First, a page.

Robin/ Red/ Breast: Maxine Peake mesmerises in this audacious take on a 1970s TV horror

Maxine Peake in Robin/ Red/ Breast
Maxine Peake in Robin/ Red/ Breast - Tristram Kenton

Robin/Red/Breast – a Factory International production starring the acclaimed actor Maxine Peake – is an innovative, hour-long stage adaptation of John Griffith Bowen’s 1970 horror drama Robin Redbreast. Bowen’s piece (which was written for the BBC television series Play for Today) tells the tale of Norah, a TV script editor who has moved down from London to the rural south-west of England.

In some ways foreshadowing Robin Hardy’s 1973 horror film The Wicker Man, Bowen’s tale plays upon British urbanites’ fears of their rural compatriots. In particular, it draws upon the terrified perception of an enduring paganism and, more particularly, of rituals connected with fertility and human sacrifice.

In this version, written by Daisy Johnson and directed by Sarah Frankcom, Peake (who plays Norah, assisted by a mainly unspeaking, supporting cast) performs inside the skeleton of her character’s rural cottage. Ushered on-stage by a young, all-female, splendidly uniformed marching band, she performs the play’s opening act entirely silently.

The original broadcast of Bowen’s play was disrupted in parts of England by a strike-induced power cut. This production also has moments of blackout, but they are entirely intentional (functioning, as they do, as signs to audience members to don and remove the headphones they have been given when they enter the auditorium).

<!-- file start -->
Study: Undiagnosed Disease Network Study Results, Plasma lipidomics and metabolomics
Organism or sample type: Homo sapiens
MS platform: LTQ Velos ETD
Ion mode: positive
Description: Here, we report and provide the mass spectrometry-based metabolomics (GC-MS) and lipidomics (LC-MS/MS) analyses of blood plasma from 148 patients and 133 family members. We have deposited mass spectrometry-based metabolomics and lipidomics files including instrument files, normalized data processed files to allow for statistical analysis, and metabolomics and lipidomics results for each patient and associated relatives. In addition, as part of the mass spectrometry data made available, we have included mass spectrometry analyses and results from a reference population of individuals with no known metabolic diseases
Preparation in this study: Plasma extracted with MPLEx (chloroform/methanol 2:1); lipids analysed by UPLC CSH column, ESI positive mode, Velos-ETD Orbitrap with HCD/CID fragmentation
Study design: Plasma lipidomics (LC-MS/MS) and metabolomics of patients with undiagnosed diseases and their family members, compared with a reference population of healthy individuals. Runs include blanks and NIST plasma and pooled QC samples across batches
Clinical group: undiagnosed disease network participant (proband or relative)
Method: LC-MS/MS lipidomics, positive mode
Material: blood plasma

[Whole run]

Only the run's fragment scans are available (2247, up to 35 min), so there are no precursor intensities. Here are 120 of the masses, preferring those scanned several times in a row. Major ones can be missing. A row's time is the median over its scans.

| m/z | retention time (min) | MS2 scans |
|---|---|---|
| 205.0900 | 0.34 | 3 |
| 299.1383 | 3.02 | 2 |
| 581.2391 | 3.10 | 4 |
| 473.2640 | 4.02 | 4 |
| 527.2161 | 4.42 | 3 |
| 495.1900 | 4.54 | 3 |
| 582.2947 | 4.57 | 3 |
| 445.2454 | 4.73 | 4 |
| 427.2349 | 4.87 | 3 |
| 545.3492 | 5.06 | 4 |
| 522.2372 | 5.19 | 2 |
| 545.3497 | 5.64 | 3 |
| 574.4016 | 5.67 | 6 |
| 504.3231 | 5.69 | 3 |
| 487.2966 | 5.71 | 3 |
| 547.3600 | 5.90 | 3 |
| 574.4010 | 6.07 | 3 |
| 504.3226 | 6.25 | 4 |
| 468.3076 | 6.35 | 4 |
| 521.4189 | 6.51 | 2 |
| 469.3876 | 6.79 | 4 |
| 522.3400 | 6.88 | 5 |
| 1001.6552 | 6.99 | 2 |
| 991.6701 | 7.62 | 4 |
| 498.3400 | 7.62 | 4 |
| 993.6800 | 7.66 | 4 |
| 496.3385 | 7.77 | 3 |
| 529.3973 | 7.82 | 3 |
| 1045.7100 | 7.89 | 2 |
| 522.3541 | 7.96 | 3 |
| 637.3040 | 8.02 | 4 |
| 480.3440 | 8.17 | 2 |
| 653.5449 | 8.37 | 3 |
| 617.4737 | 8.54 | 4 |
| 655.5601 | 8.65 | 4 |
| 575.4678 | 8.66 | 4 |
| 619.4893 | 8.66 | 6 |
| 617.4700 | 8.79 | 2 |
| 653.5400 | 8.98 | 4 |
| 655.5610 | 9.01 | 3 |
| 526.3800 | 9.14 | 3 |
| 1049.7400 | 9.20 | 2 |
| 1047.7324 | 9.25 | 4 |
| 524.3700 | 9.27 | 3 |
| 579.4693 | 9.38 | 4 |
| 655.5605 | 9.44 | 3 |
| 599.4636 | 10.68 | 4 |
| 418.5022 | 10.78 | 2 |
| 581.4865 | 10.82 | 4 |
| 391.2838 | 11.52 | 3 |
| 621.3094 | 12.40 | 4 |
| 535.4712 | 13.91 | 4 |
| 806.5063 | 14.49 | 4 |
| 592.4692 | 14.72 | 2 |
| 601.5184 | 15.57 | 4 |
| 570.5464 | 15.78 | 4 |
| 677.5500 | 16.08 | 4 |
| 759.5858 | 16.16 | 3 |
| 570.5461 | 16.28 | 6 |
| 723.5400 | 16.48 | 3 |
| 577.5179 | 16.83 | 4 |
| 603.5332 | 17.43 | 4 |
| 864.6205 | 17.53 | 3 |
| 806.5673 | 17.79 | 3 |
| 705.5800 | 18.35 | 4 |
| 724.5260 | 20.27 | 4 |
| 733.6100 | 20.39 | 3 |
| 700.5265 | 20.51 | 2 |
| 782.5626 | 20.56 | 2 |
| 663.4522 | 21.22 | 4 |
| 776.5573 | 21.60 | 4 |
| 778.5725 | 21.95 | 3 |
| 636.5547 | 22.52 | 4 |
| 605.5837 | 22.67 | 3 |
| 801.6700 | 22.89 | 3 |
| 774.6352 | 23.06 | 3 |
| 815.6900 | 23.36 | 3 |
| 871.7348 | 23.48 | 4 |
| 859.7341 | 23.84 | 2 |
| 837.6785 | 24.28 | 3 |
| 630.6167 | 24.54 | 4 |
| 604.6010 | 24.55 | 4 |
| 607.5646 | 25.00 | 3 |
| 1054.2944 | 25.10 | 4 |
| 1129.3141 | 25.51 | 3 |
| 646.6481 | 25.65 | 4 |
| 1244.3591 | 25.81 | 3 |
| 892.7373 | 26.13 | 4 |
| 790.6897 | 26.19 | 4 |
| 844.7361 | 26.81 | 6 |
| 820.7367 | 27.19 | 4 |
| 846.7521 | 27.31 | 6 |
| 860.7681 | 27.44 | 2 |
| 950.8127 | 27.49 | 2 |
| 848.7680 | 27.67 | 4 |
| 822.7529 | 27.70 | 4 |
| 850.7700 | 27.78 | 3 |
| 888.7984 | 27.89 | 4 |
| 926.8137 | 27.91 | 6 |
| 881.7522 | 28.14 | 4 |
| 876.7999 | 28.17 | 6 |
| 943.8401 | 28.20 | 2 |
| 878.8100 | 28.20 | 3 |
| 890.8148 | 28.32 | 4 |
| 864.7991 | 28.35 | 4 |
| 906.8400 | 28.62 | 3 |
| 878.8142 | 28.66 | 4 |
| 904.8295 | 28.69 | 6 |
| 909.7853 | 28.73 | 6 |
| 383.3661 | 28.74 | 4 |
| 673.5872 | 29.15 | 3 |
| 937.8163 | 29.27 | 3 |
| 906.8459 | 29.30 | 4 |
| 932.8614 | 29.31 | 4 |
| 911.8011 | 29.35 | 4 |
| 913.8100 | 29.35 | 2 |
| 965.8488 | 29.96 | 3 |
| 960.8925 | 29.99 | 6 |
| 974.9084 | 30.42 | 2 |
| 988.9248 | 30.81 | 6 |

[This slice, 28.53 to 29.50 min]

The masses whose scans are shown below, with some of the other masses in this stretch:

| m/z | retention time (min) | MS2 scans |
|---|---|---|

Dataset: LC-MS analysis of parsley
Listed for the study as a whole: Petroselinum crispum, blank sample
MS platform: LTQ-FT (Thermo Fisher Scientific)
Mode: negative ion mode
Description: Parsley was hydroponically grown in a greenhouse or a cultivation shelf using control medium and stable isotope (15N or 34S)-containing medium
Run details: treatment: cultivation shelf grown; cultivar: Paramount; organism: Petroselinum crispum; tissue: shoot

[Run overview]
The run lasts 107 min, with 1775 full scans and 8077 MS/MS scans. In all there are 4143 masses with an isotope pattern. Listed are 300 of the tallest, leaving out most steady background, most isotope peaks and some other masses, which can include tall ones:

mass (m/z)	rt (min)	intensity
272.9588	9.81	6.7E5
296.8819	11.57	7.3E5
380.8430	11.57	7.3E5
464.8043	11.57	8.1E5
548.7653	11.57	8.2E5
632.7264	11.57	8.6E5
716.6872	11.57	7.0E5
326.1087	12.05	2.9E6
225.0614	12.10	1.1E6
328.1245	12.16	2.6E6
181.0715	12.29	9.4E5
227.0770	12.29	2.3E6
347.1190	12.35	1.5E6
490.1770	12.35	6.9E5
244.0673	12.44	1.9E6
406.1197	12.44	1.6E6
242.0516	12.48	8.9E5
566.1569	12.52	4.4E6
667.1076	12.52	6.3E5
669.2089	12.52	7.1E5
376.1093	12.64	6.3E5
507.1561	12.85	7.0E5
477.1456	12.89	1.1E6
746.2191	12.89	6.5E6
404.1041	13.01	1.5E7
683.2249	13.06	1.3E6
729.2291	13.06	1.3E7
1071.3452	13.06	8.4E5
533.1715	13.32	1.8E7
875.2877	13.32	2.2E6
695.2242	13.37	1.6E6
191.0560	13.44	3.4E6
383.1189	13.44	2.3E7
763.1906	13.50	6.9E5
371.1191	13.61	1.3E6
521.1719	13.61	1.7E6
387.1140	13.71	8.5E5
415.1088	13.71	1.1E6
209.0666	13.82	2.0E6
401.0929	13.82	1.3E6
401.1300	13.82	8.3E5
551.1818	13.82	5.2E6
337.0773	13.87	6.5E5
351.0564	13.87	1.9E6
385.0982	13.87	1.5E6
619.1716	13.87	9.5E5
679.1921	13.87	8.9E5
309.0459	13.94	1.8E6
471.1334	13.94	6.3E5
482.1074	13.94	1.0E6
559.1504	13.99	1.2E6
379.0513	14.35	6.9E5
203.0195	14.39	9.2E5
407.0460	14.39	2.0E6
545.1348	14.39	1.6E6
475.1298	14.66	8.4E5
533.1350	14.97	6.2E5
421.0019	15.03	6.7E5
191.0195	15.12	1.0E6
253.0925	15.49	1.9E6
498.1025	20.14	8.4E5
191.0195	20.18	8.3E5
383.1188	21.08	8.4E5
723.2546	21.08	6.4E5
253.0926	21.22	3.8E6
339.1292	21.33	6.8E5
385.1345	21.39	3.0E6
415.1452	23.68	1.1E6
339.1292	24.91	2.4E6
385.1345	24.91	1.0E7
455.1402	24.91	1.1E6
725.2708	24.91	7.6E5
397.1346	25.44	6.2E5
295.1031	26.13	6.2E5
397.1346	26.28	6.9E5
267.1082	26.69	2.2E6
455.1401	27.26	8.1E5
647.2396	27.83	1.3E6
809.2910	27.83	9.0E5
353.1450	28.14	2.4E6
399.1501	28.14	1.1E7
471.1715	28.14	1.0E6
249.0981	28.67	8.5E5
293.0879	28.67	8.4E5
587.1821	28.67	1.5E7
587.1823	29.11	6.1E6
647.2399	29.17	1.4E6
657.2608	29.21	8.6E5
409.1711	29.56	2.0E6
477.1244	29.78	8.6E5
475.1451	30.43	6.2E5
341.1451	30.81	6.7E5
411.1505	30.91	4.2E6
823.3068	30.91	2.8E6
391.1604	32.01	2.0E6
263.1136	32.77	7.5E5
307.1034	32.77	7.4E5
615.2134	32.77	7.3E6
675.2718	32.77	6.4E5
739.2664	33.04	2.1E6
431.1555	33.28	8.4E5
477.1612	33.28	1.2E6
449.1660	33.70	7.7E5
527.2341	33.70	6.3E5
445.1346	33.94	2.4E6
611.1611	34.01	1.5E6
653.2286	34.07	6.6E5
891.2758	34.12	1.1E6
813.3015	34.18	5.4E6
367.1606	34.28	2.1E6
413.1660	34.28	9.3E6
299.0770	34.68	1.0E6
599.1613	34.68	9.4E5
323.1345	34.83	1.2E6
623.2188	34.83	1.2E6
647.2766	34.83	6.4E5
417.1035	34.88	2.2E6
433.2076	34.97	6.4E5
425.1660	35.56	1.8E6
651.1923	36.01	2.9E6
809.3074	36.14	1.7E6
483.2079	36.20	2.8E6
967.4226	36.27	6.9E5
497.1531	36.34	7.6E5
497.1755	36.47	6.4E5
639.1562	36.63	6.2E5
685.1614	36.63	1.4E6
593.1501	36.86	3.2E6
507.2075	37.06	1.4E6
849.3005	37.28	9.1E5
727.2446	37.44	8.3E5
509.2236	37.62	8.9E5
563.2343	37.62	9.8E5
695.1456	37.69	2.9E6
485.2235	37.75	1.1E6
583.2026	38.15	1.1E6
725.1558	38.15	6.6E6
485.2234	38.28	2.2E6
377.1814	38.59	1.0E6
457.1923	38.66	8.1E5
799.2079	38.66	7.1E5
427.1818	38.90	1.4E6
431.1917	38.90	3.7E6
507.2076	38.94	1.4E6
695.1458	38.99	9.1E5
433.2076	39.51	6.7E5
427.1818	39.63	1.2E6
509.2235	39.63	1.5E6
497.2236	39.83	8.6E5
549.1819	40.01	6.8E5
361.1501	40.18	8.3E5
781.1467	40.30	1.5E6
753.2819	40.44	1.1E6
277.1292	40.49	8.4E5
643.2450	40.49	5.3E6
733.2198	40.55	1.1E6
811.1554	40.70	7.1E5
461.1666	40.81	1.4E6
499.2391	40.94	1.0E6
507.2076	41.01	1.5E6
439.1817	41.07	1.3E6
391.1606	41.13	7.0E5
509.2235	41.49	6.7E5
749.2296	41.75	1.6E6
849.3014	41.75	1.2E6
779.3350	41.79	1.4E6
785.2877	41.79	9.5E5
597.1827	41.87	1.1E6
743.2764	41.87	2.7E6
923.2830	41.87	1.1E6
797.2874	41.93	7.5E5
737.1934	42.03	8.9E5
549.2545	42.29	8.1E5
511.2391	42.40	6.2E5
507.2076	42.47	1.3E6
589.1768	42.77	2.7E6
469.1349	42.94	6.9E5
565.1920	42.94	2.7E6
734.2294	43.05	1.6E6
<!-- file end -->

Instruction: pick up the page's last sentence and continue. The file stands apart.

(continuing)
The audio devices are used to relay the protagonist’s internal monologue. In this sense, the piece is reminiscent (in form, if not in content) of Samuel Beckett’s made-for-television play Eh Joe. In Beckett’s play we watch the silent Joe respond facially and physically to the imagined voice of his reproachful former lover. In Robin/Red/Breast Peake’s character moves wordlessly, responding to the thoughts in her own head.

Horror: Maxine Peake in Robin/ Red/ Breast
Horror: Maxine Peake in Robin/ Red/ Breast - Tristram Kenton

As she alights on characters, often unnamed (such as “the woman who comes to clean” and “the man I once loved”), the story takes on a consciously disquieting indeterminacy. Theatregoers who seek absolute narrative clarity will be disappointed.

The growing unease of Peake’s character is compounded by the assaults on her cottage by forces of nature, both fauna and flora. As our protagonist succumbs to the hostility of her rural environment, her erotic life and, crucially, her fertility, seem beyond her own control.

Peake’s performance is mesmerising. The actor responds with visible emotion to thoughts that are – in Johnson’s remarkable script – pungent, visceral and elemental.

When the piece shifts from recorded to live speech, the play segues between elliptical storytelling and an interpolated section in which Peake (surrounded by the group of young, female musician-performers) takes on the various roles of women who bear witness regarding such matters as termination of pregnancy, trauma in childbirth and postnatal depression.

This adaptation makes explicit connections between Bowen’s referencing of pagan fertility rituals and contemporary matters of female control, or otherwise, over their own reproduction. It will be remembered for that, and also for Peake’s resonating performance.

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